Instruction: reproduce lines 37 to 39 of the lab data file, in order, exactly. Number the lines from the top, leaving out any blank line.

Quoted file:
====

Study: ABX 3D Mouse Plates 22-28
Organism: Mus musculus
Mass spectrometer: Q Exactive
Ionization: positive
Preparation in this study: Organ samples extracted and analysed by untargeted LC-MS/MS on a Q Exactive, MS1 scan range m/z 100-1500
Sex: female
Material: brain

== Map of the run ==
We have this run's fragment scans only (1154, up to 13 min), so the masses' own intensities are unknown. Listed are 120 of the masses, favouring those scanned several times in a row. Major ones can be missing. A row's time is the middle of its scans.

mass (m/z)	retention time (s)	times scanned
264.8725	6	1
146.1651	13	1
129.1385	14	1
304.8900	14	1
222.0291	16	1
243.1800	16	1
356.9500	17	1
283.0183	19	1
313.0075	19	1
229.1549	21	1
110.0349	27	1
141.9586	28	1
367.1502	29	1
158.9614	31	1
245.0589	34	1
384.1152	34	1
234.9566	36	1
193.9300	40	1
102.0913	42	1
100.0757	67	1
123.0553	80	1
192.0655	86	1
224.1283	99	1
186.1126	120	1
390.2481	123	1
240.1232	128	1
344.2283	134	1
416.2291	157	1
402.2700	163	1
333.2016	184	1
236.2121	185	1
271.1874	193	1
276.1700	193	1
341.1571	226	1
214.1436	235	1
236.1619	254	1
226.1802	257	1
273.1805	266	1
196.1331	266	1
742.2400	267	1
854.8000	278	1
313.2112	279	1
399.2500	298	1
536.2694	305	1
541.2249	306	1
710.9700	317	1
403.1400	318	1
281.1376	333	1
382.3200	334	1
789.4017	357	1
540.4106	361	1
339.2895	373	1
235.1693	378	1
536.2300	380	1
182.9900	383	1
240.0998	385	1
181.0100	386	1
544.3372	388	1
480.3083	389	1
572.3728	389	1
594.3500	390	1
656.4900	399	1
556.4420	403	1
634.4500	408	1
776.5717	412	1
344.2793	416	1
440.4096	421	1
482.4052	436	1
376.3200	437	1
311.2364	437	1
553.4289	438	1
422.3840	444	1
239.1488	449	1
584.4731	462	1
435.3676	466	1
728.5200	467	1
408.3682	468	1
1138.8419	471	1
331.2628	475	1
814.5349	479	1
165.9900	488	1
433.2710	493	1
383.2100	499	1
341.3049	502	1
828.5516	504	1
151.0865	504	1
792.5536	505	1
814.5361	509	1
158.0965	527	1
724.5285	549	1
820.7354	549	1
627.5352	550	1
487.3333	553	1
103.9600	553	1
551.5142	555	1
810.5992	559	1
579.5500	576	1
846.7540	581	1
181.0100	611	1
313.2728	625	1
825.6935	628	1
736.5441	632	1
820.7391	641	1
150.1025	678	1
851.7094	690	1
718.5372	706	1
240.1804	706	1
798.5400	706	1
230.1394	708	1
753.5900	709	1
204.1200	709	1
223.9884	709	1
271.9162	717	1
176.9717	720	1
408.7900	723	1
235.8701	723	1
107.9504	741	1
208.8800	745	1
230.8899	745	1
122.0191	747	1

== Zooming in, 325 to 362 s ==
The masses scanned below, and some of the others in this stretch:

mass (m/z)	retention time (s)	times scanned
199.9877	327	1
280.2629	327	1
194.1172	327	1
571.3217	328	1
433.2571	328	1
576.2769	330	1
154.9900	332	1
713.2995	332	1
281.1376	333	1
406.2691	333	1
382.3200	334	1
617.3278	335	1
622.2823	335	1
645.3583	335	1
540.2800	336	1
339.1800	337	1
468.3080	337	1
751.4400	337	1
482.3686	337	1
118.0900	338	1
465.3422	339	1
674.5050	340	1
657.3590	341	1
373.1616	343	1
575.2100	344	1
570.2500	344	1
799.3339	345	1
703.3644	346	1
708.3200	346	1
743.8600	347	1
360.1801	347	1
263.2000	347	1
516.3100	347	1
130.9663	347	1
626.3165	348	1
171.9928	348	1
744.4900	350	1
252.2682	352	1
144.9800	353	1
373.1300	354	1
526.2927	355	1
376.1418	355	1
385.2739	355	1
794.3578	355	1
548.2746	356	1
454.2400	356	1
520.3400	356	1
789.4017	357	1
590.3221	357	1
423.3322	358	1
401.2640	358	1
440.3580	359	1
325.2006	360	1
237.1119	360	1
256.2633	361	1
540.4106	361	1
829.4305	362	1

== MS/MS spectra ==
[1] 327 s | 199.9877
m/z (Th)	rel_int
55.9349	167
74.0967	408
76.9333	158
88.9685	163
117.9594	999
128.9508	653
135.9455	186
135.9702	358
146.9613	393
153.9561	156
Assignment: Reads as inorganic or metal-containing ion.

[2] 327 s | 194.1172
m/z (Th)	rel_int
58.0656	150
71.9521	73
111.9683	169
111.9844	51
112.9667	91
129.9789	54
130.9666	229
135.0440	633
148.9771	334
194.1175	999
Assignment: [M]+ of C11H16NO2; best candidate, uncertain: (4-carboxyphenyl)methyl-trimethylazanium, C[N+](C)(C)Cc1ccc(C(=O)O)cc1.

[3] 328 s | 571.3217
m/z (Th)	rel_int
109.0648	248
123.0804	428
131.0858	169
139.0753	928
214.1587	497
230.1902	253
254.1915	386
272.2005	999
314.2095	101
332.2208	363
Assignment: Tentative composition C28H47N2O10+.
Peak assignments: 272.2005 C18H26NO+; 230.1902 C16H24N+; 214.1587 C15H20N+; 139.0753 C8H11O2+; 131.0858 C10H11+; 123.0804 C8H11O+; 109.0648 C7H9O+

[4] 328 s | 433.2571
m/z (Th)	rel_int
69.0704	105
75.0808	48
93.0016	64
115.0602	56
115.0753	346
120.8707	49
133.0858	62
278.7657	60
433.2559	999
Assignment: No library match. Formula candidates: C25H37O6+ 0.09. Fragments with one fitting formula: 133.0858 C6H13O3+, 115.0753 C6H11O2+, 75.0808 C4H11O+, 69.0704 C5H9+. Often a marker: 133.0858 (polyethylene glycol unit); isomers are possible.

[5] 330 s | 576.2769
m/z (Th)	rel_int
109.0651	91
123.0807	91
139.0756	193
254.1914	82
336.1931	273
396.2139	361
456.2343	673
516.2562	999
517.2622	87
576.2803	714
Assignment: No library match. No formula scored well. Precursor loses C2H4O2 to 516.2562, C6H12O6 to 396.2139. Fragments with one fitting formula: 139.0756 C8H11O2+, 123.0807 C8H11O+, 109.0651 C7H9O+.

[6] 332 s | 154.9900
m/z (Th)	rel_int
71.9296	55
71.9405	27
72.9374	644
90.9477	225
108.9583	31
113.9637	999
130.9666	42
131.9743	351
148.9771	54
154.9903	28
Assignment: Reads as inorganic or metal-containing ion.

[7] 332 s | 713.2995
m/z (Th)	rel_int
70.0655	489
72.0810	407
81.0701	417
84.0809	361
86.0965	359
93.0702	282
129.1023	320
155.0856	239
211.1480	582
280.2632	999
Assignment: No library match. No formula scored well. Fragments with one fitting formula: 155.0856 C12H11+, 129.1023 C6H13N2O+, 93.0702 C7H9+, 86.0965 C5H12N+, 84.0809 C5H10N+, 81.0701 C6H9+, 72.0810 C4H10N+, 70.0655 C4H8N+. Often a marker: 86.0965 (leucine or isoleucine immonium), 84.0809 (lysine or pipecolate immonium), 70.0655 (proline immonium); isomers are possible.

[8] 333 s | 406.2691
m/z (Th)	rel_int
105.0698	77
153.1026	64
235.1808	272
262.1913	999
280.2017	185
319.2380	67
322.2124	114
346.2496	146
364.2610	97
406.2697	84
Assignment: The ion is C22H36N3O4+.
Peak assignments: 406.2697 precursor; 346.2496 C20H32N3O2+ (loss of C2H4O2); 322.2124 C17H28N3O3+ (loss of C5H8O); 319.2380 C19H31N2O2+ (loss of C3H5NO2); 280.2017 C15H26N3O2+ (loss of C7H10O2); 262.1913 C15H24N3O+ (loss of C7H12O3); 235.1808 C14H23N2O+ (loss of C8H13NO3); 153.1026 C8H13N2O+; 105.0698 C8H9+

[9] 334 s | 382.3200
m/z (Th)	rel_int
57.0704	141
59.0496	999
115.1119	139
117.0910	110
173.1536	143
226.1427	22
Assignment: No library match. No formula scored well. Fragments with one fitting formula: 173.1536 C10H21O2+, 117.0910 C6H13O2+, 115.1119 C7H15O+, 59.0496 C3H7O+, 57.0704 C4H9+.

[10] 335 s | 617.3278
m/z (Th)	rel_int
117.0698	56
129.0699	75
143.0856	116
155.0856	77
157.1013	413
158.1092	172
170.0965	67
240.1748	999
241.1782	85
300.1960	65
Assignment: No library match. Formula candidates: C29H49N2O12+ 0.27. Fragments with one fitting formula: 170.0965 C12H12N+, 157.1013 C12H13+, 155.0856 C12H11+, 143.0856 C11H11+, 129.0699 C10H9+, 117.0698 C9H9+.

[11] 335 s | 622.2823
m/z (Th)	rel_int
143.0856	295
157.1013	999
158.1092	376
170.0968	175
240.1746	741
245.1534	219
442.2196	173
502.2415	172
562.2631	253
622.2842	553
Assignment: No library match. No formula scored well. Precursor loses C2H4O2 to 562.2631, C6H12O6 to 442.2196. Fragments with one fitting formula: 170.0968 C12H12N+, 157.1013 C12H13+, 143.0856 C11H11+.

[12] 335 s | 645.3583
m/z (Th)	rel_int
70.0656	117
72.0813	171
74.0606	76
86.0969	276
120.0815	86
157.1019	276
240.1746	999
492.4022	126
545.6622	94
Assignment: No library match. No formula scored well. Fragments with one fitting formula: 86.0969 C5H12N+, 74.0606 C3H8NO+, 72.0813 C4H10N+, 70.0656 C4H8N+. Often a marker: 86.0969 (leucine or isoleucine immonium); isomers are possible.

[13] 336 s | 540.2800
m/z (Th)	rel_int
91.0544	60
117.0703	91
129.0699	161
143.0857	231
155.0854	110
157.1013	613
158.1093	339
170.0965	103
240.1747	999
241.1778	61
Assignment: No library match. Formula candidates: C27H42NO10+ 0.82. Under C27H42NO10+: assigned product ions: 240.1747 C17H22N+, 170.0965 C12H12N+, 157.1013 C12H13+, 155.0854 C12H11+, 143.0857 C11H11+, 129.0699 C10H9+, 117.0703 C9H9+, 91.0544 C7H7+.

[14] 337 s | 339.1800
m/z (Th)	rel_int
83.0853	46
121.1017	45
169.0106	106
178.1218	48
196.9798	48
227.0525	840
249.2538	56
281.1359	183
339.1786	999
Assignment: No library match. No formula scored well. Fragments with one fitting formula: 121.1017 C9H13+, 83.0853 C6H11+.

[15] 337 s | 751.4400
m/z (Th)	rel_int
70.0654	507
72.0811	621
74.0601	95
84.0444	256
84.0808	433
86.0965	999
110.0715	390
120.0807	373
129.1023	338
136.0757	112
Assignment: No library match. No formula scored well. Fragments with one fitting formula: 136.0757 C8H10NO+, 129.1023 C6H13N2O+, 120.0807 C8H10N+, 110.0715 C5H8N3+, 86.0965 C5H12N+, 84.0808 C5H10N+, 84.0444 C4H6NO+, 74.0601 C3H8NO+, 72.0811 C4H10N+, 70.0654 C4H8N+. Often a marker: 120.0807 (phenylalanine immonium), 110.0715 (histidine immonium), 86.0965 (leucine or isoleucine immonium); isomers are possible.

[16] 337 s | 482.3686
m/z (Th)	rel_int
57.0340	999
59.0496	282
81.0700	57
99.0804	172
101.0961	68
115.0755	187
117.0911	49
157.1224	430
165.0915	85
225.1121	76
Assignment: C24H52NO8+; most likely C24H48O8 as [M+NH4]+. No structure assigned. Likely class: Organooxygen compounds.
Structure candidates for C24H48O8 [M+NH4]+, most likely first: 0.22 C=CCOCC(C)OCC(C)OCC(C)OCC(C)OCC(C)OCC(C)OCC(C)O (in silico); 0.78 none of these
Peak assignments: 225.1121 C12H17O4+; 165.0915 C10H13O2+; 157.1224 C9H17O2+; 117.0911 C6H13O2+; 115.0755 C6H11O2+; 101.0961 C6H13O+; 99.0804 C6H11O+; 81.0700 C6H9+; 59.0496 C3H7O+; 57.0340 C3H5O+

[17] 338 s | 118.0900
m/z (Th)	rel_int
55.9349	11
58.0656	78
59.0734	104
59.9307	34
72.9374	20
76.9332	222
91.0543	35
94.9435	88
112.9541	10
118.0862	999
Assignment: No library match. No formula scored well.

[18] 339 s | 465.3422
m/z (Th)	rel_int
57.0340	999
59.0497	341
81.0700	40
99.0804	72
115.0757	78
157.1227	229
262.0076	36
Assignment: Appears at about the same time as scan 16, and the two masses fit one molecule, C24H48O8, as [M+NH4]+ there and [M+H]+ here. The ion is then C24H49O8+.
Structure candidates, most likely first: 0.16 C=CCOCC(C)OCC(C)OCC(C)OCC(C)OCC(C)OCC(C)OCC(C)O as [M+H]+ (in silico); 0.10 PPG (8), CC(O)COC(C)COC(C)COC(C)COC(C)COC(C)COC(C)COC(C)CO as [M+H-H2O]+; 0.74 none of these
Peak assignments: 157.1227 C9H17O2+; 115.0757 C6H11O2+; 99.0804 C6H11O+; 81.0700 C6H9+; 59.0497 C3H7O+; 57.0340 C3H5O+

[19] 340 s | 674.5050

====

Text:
344.2283	134	1
416.2291	157	1
402.2700	163	1